Tracing the Syrian Blackout

June 10, 2011 Jim Cowie


Updated Monday morning to include detailed Syrian network map, and include one-second BGP plots during the day of outage. –jim
Thanks to everyone who’s stopped by this week to read about the Internet blackout that affected Syria last Friday. We’re always glad to hear your comments, especially when you fill in some of the missing parts of the story that aren’t obvious from the data.
A lot of the questions we’ve received about Syria this week have speculated about a repeat performance of last week’s Internet blackout. Would the Syrian Internet get shut off again this Friday, as it was last Friday? Would it be visible in the BGP routing table? Would this become a recurring tactic, just another mechanism for crowd control?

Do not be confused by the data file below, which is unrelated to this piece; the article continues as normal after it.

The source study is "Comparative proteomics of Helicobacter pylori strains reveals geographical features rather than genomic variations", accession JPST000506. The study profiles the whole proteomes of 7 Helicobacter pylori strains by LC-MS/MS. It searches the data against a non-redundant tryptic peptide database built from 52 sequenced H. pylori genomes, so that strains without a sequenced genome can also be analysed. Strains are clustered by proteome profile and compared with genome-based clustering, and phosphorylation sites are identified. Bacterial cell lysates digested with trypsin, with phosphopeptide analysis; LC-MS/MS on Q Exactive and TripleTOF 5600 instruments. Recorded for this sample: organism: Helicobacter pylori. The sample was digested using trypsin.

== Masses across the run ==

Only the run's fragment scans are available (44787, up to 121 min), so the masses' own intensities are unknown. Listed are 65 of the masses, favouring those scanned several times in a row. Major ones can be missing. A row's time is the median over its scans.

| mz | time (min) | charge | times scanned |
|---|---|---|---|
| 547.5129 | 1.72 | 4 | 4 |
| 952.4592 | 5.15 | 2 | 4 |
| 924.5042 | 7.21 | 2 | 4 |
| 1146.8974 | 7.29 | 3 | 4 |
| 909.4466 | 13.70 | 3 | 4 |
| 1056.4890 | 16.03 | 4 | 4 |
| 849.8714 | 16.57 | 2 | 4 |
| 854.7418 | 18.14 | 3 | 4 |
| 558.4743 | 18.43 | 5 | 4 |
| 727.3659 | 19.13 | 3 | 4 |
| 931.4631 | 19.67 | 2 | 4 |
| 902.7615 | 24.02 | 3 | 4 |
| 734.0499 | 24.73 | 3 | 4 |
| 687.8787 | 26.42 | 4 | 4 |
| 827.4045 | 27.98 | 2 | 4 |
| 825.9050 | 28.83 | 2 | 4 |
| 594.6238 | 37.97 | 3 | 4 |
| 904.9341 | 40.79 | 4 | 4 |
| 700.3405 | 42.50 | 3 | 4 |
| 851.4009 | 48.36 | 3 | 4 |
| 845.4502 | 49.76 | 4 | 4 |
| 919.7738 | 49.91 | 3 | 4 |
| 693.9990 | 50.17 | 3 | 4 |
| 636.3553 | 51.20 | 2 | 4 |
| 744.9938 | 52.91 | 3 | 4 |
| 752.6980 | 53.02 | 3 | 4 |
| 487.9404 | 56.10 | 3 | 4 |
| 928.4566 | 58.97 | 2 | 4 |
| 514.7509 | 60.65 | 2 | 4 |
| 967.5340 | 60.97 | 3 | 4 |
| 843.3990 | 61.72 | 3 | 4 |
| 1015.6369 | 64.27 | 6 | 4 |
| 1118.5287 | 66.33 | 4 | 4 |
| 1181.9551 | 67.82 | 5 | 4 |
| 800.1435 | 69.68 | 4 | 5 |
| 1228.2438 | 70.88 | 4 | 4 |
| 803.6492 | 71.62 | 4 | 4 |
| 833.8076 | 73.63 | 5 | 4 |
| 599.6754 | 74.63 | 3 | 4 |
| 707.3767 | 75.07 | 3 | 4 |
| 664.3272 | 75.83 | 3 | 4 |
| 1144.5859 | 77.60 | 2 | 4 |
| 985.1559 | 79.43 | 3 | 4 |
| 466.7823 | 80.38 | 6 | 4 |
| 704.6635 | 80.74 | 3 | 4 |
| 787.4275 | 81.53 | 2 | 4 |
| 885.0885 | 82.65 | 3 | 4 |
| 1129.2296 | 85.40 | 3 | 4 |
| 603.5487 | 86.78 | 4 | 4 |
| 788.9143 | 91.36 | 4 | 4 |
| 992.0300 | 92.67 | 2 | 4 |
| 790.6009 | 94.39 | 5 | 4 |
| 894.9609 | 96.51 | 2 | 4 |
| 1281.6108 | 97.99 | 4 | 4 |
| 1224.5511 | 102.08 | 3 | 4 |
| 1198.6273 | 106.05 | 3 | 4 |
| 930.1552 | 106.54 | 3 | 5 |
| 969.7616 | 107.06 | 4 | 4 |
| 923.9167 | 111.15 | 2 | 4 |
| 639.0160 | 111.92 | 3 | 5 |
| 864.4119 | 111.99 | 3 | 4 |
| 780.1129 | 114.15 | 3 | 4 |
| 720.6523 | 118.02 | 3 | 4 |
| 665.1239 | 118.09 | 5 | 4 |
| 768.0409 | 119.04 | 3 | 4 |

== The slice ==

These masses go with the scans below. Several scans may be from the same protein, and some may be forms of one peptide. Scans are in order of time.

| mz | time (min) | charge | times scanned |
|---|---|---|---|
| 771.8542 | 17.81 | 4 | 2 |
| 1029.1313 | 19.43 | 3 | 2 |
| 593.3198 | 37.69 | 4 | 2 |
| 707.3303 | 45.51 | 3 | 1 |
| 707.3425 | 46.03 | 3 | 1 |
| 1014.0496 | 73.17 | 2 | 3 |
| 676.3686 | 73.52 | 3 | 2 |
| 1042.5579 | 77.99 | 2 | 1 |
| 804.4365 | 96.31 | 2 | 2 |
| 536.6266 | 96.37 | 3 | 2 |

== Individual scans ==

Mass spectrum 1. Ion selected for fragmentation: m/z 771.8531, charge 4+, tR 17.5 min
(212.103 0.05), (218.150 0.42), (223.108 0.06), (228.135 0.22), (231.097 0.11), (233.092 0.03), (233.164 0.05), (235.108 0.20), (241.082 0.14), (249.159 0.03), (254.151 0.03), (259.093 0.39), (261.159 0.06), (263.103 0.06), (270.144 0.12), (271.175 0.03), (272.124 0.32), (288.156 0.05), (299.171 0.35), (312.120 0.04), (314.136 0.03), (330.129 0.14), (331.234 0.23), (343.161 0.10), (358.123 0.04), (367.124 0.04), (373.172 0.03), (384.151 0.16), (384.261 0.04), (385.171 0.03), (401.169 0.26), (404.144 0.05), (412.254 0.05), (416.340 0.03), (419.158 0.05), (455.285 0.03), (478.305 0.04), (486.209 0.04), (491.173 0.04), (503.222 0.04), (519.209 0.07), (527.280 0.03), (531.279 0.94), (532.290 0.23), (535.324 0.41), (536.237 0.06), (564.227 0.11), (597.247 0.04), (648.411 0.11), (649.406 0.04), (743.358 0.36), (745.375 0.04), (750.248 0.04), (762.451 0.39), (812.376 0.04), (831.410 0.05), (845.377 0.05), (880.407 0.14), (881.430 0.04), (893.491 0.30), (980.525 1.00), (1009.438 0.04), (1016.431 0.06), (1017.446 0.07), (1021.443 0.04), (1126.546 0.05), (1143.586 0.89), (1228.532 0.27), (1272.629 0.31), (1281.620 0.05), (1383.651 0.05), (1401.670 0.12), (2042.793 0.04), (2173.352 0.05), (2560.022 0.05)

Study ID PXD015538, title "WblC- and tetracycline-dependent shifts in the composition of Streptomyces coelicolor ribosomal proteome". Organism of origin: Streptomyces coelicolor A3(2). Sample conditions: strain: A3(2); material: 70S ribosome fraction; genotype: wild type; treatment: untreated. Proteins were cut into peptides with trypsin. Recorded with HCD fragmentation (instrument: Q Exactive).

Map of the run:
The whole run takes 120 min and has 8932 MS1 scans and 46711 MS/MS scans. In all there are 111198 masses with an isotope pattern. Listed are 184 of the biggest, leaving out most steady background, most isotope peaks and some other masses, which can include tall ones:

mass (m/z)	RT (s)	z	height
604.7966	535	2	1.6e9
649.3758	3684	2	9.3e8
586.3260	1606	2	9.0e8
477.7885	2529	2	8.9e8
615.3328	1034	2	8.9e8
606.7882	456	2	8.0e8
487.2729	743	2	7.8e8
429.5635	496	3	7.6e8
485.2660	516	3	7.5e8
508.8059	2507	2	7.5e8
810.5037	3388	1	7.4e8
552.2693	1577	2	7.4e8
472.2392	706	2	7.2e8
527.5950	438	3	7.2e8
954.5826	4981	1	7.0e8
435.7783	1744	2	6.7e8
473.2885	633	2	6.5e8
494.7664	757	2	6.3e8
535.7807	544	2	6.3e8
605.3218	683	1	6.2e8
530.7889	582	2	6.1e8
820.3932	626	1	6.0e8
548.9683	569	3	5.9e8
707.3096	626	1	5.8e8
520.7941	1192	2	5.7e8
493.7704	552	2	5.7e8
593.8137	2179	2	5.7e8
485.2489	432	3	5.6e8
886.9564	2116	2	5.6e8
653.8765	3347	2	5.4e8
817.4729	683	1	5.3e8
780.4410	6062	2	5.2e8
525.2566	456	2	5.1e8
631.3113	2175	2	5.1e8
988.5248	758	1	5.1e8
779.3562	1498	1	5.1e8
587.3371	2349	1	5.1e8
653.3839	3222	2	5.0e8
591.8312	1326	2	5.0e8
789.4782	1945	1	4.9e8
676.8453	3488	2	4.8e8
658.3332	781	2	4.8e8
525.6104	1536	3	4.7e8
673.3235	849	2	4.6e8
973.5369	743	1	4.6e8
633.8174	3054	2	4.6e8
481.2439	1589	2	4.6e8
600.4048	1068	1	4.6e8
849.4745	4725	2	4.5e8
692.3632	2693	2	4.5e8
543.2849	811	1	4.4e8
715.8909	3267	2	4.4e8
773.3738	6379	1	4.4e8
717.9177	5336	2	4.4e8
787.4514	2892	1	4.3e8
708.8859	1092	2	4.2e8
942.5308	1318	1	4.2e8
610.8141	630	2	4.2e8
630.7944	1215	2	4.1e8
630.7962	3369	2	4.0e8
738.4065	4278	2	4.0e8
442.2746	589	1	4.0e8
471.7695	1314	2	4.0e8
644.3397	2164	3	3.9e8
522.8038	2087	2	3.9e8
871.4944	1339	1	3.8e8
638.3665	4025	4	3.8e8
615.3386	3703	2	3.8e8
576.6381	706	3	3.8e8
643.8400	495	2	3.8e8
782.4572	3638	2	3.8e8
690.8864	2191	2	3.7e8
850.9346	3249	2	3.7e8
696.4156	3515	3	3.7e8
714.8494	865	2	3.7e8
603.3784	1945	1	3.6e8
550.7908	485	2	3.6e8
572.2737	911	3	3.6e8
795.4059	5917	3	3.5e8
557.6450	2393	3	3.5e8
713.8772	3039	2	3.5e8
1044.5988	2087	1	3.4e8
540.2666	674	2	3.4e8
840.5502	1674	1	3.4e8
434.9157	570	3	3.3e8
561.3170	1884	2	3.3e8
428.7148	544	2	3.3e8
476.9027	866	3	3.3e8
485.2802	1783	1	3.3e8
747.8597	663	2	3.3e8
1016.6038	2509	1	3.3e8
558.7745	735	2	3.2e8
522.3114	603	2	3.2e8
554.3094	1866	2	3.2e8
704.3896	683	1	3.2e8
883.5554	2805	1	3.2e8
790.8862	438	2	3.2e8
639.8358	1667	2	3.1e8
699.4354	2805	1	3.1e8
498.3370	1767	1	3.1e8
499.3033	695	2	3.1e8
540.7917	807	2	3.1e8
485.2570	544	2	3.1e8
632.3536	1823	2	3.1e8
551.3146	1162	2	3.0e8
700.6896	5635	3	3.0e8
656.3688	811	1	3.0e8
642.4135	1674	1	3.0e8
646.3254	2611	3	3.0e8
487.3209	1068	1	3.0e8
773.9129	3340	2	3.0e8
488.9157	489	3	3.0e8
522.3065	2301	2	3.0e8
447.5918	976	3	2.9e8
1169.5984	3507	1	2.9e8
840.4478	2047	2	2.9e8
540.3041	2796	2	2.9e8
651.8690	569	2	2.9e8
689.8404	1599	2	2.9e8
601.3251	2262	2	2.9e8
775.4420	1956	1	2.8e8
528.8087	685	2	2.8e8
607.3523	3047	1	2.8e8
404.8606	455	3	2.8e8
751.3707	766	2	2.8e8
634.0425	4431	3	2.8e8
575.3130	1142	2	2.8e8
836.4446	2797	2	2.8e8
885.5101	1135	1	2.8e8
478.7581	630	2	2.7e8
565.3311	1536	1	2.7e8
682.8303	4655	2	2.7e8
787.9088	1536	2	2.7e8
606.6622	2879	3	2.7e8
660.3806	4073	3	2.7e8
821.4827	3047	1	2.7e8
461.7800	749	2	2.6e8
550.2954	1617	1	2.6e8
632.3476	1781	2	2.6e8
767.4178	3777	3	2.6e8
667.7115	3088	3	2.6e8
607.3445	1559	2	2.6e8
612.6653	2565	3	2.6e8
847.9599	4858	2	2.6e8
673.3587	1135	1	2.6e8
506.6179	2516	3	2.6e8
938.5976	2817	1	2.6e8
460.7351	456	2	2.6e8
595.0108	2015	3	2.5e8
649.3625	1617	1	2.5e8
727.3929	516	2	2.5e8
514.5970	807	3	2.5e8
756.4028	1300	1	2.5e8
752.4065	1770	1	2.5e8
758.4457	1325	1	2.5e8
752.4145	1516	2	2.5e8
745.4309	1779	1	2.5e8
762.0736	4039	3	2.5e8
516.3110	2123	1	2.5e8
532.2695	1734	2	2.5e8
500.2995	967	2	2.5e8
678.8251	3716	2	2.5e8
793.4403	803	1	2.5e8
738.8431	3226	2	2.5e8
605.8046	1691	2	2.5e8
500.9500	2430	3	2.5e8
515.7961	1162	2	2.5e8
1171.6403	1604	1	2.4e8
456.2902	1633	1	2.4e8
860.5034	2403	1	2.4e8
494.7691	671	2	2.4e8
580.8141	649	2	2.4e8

Initial data from Google’s transparency report suggest that total traffic was down, even compared to a normally quiet Friday.
But looking at the broader picture, a couple things are clear. First, there was no repeat of last week’s event, in which two-thirds of all Syrian networks became flatly unreachable from around the world, an Egyptian-style disconnection at a very fundamental level. This week, while traffic levels were reduced (perhaps throttled or rate-limited, as in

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About the Author

Jim Cowie

Jim Cowie is the Chief Scientist at Dyn. Previously, Jim was the founder and CTO of Renesys, the Internet Intelligence Authority, which Dyn acquired in 2014.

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